You've all heard of Alexander the Great, King of Macedon and Persia. You've heard of his stunning victories against the barbarians in the east. But did Alexander think of them as barbarians or equal to his Macedonians? Was he out to extend his empire and culture and customs or merge with the mysterious and strange Persia? Perhaps his campaign was not simply conquer and command, we see, when Alexander introduced his "Policy of Fusion." With the help of Plutarch, Diodorus and Arrian, we've sorted out the truth to find out what this strange idea is all about.
So what exactly is this "Policy of Fusion?" Well, it seems like Alexander did not, after all, want to simply smash the Persian Empire but make it and its people part of his own – he wanted Persians to be equal to Macedonians. He introduced this idea in several ways, for example, he has shunned some of the traditional Macedonian dress to wear a half-and-half outfit of mixed Macedonian and Persian. "I admit moreover that Alexander came to allow himself to emulate Eastern extravagance and splendour.regrettable too was the wearing by a descendant of Heracles of Median Dress in place of what Macedonians have worn from time immemorial, and the unblushing exchange of his familiar headgear, so long victoriously won, for the pointed bonnet of the vanquished Persians." – Arrian. "Everything else except the baggy trousers and the long-sleeved jacket." – Diodorus. He even wedded a Persian, using Iranian customs such as sharing a loaf of bread rather than Macedonian methods and asked many of his men to do the same, Susa. "The weddings were solemnized in the Persian fashion: chairs were placed for the bridegrooms in order of precedence; after the toasts the brides entered and sat down by her groom, who took them by the hand and kissed them." – Arrian.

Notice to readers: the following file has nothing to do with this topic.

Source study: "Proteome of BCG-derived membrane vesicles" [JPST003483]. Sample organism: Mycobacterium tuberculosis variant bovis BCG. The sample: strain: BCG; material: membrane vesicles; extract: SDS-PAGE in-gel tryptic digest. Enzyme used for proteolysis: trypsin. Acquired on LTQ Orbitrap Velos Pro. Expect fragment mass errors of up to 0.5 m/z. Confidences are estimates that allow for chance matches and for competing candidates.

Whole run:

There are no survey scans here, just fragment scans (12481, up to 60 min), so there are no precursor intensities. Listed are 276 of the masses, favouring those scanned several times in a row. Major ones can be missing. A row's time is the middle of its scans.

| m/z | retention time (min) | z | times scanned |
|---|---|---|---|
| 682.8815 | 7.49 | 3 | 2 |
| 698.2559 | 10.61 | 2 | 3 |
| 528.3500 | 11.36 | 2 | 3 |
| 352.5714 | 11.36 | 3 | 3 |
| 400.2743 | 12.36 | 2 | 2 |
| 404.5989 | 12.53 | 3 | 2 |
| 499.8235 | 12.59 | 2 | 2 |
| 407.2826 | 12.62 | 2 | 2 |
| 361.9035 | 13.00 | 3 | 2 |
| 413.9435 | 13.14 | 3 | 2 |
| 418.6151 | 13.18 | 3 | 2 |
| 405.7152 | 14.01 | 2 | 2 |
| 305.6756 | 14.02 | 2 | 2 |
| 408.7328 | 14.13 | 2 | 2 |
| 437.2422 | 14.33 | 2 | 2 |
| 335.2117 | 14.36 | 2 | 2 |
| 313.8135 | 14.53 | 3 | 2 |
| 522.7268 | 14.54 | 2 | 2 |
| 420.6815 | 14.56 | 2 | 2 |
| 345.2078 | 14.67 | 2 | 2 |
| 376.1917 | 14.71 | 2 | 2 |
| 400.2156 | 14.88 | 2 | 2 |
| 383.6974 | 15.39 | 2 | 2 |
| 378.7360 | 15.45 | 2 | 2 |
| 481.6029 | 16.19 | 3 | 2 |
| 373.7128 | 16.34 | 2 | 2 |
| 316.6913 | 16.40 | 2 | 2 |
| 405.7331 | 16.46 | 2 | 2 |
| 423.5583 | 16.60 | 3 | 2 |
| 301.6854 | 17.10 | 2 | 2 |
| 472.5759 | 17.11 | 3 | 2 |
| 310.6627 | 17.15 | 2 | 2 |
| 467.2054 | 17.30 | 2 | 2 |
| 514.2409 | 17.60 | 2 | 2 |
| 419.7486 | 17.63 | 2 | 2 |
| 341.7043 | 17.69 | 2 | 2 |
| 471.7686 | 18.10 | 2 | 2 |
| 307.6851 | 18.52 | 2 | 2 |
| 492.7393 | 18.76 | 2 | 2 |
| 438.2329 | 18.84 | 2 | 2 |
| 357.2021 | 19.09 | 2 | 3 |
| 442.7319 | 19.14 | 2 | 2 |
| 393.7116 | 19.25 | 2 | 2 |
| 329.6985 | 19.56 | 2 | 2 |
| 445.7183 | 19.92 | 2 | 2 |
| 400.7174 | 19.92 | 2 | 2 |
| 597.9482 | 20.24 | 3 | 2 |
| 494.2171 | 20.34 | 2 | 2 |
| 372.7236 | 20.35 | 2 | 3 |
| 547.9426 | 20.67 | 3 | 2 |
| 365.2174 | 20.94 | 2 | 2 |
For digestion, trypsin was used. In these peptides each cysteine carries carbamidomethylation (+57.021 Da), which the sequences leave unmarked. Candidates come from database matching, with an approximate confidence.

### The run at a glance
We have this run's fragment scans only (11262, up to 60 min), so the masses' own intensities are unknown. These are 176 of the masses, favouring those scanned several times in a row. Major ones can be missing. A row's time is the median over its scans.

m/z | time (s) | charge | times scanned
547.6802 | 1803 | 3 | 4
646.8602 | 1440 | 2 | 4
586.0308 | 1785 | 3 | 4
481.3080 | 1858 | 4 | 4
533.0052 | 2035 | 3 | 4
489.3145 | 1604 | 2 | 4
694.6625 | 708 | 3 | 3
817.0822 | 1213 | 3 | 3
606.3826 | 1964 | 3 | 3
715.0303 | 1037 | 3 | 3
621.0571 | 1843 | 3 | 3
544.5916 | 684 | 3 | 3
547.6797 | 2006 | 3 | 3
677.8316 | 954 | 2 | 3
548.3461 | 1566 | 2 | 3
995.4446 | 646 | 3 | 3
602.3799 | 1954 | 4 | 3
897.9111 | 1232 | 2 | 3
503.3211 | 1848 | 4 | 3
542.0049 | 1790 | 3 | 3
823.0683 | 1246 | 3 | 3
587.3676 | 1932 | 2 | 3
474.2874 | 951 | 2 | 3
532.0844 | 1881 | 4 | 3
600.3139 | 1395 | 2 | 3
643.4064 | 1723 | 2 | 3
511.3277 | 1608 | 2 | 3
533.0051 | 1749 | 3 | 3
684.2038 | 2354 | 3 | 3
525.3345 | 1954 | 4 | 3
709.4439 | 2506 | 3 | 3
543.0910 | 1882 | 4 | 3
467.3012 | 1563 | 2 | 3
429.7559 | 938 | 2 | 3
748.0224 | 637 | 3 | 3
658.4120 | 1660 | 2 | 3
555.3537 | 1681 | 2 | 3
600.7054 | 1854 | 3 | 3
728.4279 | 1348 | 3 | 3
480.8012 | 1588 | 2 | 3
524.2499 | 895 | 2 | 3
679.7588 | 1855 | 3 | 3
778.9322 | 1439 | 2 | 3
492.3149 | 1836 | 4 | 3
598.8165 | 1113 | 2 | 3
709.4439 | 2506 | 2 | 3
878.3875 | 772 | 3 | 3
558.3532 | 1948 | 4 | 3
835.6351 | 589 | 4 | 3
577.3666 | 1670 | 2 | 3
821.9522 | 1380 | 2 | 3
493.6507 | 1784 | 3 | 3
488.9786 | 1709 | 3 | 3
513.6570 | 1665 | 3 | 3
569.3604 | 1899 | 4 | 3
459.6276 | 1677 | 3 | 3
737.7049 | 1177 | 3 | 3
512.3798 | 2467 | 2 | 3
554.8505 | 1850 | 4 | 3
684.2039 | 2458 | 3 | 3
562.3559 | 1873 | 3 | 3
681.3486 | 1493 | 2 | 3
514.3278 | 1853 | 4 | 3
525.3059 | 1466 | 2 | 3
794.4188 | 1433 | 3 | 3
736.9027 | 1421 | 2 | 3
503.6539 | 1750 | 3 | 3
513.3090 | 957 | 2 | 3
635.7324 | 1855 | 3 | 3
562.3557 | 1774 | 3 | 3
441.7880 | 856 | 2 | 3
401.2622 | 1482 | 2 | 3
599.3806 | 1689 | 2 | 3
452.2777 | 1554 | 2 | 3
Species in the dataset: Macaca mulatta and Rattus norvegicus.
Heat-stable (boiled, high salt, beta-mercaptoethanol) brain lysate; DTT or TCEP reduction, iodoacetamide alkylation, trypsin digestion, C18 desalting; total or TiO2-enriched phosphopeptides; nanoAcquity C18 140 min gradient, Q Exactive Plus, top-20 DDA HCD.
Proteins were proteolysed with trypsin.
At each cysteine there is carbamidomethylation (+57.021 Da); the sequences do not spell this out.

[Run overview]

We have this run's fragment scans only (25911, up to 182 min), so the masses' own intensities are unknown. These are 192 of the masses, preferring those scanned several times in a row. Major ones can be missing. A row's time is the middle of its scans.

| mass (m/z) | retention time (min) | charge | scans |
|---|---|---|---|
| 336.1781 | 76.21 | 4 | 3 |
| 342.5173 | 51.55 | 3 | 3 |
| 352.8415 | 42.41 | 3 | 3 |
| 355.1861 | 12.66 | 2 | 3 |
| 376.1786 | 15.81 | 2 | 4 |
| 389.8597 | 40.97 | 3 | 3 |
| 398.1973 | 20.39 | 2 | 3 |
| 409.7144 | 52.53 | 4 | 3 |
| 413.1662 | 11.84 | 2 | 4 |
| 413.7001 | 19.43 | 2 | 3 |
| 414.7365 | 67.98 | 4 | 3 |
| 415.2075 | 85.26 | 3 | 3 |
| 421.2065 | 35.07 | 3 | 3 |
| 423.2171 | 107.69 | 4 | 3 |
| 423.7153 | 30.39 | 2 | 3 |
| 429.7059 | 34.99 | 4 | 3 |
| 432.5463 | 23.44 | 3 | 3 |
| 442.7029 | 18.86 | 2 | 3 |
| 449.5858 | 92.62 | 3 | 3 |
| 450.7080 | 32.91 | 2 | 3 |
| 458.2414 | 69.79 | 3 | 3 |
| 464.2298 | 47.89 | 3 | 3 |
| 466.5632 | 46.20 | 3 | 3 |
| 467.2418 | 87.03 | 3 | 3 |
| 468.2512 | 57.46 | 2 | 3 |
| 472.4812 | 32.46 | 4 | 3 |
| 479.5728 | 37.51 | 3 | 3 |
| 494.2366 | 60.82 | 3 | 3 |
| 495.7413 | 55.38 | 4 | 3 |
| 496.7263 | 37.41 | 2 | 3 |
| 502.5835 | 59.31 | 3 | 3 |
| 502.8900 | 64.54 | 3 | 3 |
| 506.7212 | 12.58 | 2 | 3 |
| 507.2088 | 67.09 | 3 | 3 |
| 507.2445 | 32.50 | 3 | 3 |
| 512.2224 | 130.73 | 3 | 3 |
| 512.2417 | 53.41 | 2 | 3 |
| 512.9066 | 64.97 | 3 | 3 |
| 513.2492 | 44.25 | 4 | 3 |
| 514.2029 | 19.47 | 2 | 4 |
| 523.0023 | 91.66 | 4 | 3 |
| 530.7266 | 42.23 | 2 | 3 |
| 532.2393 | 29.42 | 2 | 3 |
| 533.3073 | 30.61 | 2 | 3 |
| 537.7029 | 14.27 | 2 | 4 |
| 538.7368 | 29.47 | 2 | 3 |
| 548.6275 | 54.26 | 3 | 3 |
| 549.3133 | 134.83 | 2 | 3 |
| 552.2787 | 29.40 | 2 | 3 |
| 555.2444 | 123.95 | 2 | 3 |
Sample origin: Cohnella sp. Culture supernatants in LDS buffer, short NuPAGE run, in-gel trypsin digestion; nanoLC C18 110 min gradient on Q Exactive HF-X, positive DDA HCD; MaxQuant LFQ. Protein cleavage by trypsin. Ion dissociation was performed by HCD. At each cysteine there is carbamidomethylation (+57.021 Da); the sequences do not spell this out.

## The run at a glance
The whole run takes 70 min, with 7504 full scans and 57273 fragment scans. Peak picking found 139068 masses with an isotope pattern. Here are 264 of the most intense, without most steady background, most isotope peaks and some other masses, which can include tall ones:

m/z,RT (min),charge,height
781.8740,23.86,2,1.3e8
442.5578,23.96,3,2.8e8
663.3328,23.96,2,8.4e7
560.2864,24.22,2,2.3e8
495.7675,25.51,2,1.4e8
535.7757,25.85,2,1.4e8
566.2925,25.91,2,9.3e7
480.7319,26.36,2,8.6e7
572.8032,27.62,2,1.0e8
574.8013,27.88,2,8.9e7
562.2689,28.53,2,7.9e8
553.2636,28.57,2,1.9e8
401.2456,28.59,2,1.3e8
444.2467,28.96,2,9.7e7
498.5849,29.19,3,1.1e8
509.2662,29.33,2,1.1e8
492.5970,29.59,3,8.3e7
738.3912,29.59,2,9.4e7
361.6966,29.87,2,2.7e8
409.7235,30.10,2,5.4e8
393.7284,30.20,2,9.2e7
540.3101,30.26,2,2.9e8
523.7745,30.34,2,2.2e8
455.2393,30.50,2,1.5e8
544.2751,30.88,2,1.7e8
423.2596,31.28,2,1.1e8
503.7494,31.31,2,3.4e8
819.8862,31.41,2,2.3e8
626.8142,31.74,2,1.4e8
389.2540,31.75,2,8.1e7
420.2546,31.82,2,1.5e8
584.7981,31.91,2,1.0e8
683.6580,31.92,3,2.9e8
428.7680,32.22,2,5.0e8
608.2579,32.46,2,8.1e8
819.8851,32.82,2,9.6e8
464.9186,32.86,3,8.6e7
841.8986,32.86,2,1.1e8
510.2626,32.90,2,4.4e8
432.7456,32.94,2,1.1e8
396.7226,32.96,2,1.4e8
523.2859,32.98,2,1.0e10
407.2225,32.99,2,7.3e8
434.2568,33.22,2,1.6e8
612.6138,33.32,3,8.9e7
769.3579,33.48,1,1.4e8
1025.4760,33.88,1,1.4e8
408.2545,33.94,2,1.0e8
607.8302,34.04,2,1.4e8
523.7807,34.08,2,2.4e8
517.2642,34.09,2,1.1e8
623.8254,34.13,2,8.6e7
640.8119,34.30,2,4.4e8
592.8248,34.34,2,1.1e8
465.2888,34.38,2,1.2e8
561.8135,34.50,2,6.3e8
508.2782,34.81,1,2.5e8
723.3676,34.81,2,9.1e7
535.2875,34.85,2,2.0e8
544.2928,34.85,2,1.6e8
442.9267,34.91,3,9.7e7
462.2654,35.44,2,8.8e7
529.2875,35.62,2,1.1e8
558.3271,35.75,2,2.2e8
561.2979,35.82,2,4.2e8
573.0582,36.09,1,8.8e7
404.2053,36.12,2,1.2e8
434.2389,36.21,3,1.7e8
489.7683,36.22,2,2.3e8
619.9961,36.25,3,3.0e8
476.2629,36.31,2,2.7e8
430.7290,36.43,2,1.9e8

This was not all. Alexander also let Darius' satraps hold their places after he had defeated them.